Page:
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Tomorrow will be a day of decision. The country will decide between
George W. Bush and Al Gore. But the ideological struggle taking place
beneath the surface will continue. Political correctness, which
virtually occupies our institutions of higher learning, holding the main
doorway of opportunity for the young, will not go away — even if Bush
wins and the Republicans control Congress.

Bush has talked a great deal about education reform; but all such
talk fails to confront the internal menace head-on, and fails in its
understanding of the actual situation. The Republicans, absorbed with
policies related to economic prosperity, have yet to identify the root
causes of our educational distress — which are ideological and
philosophical, involving the growth of a subversive faith which uses our
own tax dollars to undermine the system that produces those dollars.

Last


Thursday
this column explained what the ideological struggle is, and what is at stake. Many readers responded with their own stories. What they described was an emerging anti-American, even anti-human philosophy in our institutions of higher learning.

If anyone thinks communism is dead or political correctness is a harmless fad, let them read the words of those who confront political correctness every day. Let them deny the experiences of those who see it and suffer under it firsthand.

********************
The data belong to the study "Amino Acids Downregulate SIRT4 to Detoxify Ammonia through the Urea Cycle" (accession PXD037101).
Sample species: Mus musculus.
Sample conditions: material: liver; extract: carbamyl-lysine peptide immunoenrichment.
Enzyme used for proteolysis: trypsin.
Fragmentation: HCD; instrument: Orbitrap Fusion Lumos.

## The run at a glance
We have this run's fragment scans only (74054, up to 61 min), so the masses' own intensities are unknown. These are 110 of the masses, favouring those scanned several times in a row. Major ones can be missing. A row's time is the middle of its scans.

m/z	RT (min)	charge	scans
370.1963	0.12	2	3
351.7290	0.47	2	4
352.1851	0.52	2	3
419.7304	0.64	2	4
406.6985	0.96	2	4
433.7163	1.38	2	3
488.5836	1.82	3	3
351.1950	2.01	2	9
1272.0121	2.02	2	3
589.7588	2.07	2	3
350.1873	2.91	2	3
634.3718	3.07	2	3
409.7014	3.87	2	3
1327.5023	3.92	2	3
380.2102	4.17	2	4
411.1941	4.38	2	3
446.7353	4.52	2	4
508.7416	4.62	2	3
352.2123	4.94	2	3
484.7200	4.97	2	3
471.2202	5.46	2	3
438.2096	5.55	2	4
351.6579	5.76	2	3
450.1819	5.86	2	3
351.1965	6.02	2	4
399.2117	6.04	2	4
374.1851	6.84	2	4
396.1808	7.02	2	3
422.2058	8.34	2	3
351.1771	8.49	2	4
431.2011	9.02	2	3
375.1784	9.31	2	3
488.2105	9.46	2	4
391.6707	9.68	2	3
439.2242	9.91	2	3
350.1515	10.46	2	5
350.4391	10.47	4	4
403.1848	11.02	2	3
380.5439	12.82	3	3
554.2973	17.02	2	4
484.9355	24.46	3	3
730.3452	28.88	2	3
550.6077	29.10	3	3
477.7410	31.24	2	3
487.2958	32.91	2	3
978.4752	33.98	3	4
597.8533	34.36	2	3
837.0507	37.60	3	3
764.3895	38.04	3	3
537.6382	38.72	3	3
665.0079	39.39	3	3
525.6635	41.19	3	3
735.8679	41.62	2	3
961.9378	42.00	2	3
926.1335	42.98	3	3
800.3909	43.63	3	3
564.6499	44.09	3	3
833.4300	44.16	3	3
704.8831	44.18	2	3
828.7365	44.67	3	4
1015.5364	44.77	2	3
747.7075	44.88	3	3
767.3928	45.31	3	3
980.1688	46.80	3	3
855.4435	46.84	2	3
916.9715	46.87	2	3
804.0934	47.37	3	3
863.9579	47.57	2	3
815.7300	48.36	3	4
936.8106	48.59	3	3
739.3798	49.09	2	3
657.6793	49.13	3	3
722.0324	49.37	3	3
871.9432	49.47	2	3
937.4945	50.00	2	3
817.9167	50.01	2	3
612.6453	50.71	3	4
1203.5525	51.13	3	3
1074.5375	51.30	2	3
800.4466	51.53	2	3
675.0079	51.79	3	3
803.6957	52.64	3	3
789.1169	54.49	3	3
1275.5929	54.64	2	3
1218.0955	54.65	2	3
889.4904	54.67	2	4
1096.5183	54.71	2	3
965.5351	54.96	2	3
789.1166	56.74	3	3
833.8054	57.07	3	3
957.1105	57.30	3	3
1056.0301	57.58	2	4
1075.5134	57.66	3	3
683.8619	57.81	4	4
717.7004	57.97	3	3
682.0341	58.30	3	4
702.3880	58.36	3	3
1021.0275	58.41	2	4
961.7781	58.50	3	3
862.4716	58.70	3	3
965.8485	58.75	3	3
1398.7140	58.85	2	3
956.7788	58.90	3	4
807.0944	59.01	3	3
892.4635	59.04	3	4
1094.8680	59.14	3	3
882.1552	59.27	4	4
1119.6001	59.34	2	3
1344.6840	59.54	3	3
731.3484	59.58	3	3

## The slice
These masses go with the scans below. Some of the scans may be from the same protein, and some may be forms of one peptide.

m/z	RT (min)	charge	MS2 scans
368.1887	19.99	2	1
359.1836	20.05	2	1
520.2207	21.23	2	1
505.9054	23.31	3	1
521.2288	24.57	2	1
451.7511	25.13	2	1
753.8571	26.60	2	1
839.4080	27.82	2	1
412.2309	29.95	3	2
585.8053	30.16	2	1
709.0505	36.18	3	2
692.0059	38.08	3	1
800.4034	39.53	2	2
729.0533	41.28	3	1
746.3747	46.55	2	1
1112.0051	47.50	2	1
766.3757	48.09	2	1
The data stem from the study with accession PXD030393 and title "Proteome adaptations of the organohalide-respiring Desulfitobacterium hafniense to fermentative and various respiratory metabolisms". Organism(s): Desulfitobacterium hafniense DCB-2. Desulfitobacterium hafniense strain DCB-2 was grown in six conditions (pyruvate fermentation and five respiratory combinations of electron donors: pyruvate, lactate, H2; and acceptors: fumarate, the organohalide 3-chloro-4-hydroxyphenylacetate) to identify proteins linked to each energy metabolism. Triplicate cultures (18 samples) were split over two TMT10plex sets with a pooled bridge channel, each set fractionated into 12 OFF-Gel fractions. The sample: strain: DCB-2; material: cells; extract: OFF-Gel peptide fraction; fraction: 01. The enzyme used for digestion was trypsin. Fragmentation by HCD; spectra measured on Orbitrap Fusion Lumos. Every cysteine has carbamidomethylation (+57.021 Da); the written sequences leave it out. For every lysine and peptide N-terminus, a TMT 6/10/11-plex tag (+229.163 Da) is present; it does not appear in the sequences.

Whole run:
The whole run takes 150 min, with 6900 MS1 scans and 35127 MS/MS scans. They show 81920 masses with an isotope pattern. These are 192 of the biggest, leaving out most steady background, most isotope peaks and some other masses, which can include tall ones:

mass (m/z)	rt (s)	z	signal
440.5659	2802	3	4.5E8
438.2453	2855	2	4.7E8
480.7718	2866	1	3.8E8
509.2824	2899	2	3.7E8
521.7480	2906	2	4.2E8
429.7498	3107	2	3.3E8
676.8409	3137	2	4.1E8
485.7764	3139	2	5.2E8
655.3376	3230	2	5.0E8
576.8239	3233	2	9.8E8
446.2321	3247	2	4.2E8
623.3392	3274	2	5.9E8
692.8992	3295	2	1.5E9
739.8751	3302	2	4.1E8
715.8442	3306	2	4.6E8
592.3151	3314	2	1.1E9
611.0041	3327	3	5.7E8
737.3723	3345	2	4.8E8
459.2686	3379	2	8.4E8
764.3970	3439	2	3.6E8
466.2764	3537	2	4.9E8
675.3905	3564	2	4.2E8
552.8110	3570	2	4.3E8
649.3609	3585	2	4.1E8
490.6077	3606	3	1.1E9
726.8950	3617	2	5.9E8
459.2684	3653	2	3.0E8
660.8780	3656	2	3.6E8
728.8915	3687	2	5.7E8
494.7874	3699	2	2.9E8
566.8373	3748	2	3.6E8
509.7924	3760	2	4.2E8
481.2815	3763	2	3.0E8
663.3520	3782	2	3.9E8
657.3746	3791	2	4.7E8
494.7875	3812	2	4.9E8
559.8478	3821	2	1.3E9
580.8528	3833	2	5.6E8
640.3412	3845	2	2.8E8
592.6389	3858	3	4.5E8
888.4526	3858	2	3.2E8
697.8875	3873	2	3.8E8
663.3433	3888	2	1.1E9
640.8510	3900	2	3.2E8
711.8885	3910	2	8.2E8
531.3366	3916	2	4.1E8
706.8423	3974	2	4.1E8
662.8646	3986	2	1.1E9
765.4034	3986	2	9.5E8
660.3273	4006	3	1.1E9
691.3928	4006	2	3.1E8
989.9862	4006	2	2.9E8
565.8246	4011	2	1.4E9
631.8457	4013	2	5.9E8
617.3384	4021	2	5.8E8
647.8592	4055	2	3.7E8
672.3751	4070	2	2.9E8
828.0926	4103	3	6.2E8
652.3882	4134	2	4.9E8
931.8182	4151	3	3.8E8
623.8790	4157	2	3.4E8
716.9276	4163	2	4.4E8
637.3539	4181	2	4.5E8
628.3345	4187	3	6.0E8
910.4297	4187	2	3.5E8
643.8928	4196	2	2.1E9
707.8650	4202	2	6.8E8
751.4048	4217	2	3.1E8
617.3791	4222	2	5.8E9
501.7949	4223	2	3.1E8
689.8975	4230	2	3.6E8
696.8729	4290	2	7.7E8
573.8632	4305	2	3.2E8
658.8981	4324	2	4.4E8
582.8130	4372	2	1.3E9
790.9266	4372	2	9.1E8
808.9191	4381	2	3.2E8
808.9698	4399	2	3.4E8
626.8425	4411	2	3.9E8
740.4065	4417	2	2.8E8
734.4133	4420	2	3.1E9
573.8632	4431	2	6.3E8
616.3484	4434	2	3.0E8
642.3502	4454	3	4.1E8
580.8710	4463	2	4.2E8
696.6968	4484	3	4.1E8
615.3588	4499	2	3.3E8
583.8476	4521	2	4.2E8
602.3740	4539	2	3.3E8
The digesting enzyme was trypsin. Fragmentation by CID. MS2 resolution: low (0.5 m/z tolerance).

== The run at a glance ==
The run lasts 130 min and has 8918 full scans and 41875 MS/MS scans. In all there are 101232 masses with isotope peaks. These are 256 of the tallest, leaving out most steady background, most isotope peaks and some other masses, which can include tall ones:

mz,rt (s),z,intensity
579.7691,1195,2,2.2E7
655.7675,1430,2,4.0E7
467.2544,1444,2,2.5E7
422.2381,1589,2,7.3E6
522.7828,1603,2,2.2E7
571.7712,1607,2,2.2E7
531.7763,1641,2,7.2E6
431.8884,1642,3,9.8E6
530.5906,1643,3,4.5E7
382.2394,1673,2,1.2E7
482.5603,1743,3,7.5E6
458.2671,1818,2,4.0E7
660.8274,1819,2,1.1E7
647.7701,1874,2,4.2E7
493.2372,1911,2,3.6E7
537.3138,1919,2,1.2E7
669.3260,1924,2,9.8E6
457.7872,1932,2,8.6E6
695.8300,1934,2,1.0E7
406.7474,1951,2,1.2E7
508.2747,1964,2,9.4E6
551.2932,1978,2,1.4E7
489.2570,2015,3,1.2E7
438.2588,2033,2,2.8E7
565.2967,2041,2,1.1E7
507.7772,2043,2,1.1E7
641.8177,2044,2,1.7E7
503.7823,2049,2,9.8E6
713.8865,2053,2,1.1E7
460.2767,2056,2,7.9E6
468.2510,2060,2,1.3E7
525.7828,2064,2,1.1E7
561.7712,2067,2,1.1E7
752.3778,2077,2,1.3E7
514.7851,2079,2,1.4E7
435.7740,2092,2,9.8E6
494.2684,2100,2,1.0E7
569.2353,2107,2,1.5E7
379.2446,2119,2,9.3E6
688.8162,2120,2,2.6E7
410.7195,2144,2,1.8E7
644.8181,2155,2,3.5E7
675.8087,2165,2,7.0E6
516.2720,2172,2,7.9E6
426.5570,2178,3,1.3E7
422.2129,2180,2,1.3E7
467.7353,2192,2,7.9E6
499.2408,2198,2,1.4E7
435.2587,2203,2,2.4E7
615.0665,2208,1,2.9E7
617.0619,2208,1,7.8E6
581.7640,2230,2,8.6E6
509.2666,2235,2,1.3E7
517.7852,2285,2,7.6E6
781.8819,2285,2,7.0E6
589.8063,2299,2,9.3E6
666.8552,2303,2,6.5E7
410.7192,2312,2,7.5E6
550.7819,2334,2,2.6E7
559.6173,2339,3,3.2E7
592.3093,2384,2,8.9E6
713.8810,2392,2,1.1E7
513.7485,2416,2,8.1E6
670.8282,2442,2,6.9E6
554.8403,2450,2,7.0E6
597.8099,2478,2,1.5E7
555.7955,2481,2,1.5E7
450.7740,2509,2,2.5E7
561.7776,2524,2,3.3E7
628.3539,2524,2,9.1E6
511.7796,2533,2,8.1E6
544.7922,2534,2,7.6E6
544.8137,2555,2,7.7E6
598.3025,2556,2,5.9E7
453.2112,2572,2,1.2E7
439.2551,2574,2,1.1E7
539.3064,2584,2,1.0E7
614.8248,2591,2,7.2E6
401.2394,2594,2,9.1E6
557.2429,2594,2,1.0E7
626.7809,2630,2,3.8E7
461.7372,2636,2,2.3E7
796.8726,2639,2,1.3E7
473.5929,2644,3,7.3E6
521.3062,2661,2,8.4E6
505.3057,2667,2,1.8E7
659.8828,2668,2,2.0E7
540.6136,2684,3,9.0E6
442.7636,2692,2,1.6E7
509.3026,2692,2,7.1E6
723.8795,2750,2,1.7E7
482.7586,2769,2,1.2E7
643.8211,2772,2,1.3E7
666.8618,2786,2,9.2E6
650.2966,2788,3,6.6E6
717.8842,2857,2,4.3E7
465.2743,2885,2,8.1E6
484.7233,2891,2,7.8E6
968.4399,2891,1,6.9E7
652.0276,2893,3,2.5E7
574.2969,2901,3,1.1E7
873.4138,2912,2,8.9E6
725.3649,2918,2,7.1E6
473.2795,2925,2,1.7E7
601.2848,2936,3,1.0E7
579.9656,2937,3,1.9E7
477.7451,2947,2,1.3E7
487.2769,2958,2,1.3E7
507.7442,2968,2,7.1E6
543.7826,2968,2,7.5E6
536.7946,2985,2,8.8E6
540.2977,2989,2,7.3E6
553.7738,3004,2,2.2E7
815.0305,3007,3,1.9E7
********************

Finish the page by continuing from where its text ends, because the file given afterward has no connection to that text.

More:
Last week a university student in Florida wrote, “I have been especially disturbed by my Ethics class, (where) my teacher has said that we must be willing to sacrifice access to certain freedoms or rights … in exchange for more protection. …” Another correspondent, a graduate student in molecular biology, said that he has “to hold back from retching” at some of the nonsense he hears in his department. “I shudder to think what goes on in political science or economics or philosophy.”

A concerned father wrote about a daughter currently in graduate school. “My daughter has become a devout socialist,” he explained. “She is currently espousing Marxism and Leninism which leads me to fear she is moving farther to the extreme left in her political views.”

Imagine what it feels like to have a child turn against your cherished beliefs. “Watching this process occur has deeply bothered me because my daughter is extremely intelligent,” he added. “This change in her beliefs has happened during two years of graduate school. …”

Your tax dollars are paying for these conversions.

This is not fiction. These are real people. Try as you may to comfort yourself with the slogan “communism is dead,” your local university is making converts to communism and propelling these converts into government and corporate jobs.

I also received an email from a reader who was denied employment with a police department in a large city because his beliefs were not politically correct. “I had passed everything,” he wrote, “background, physical, polygraphy, review board, everything except the psychological exam.”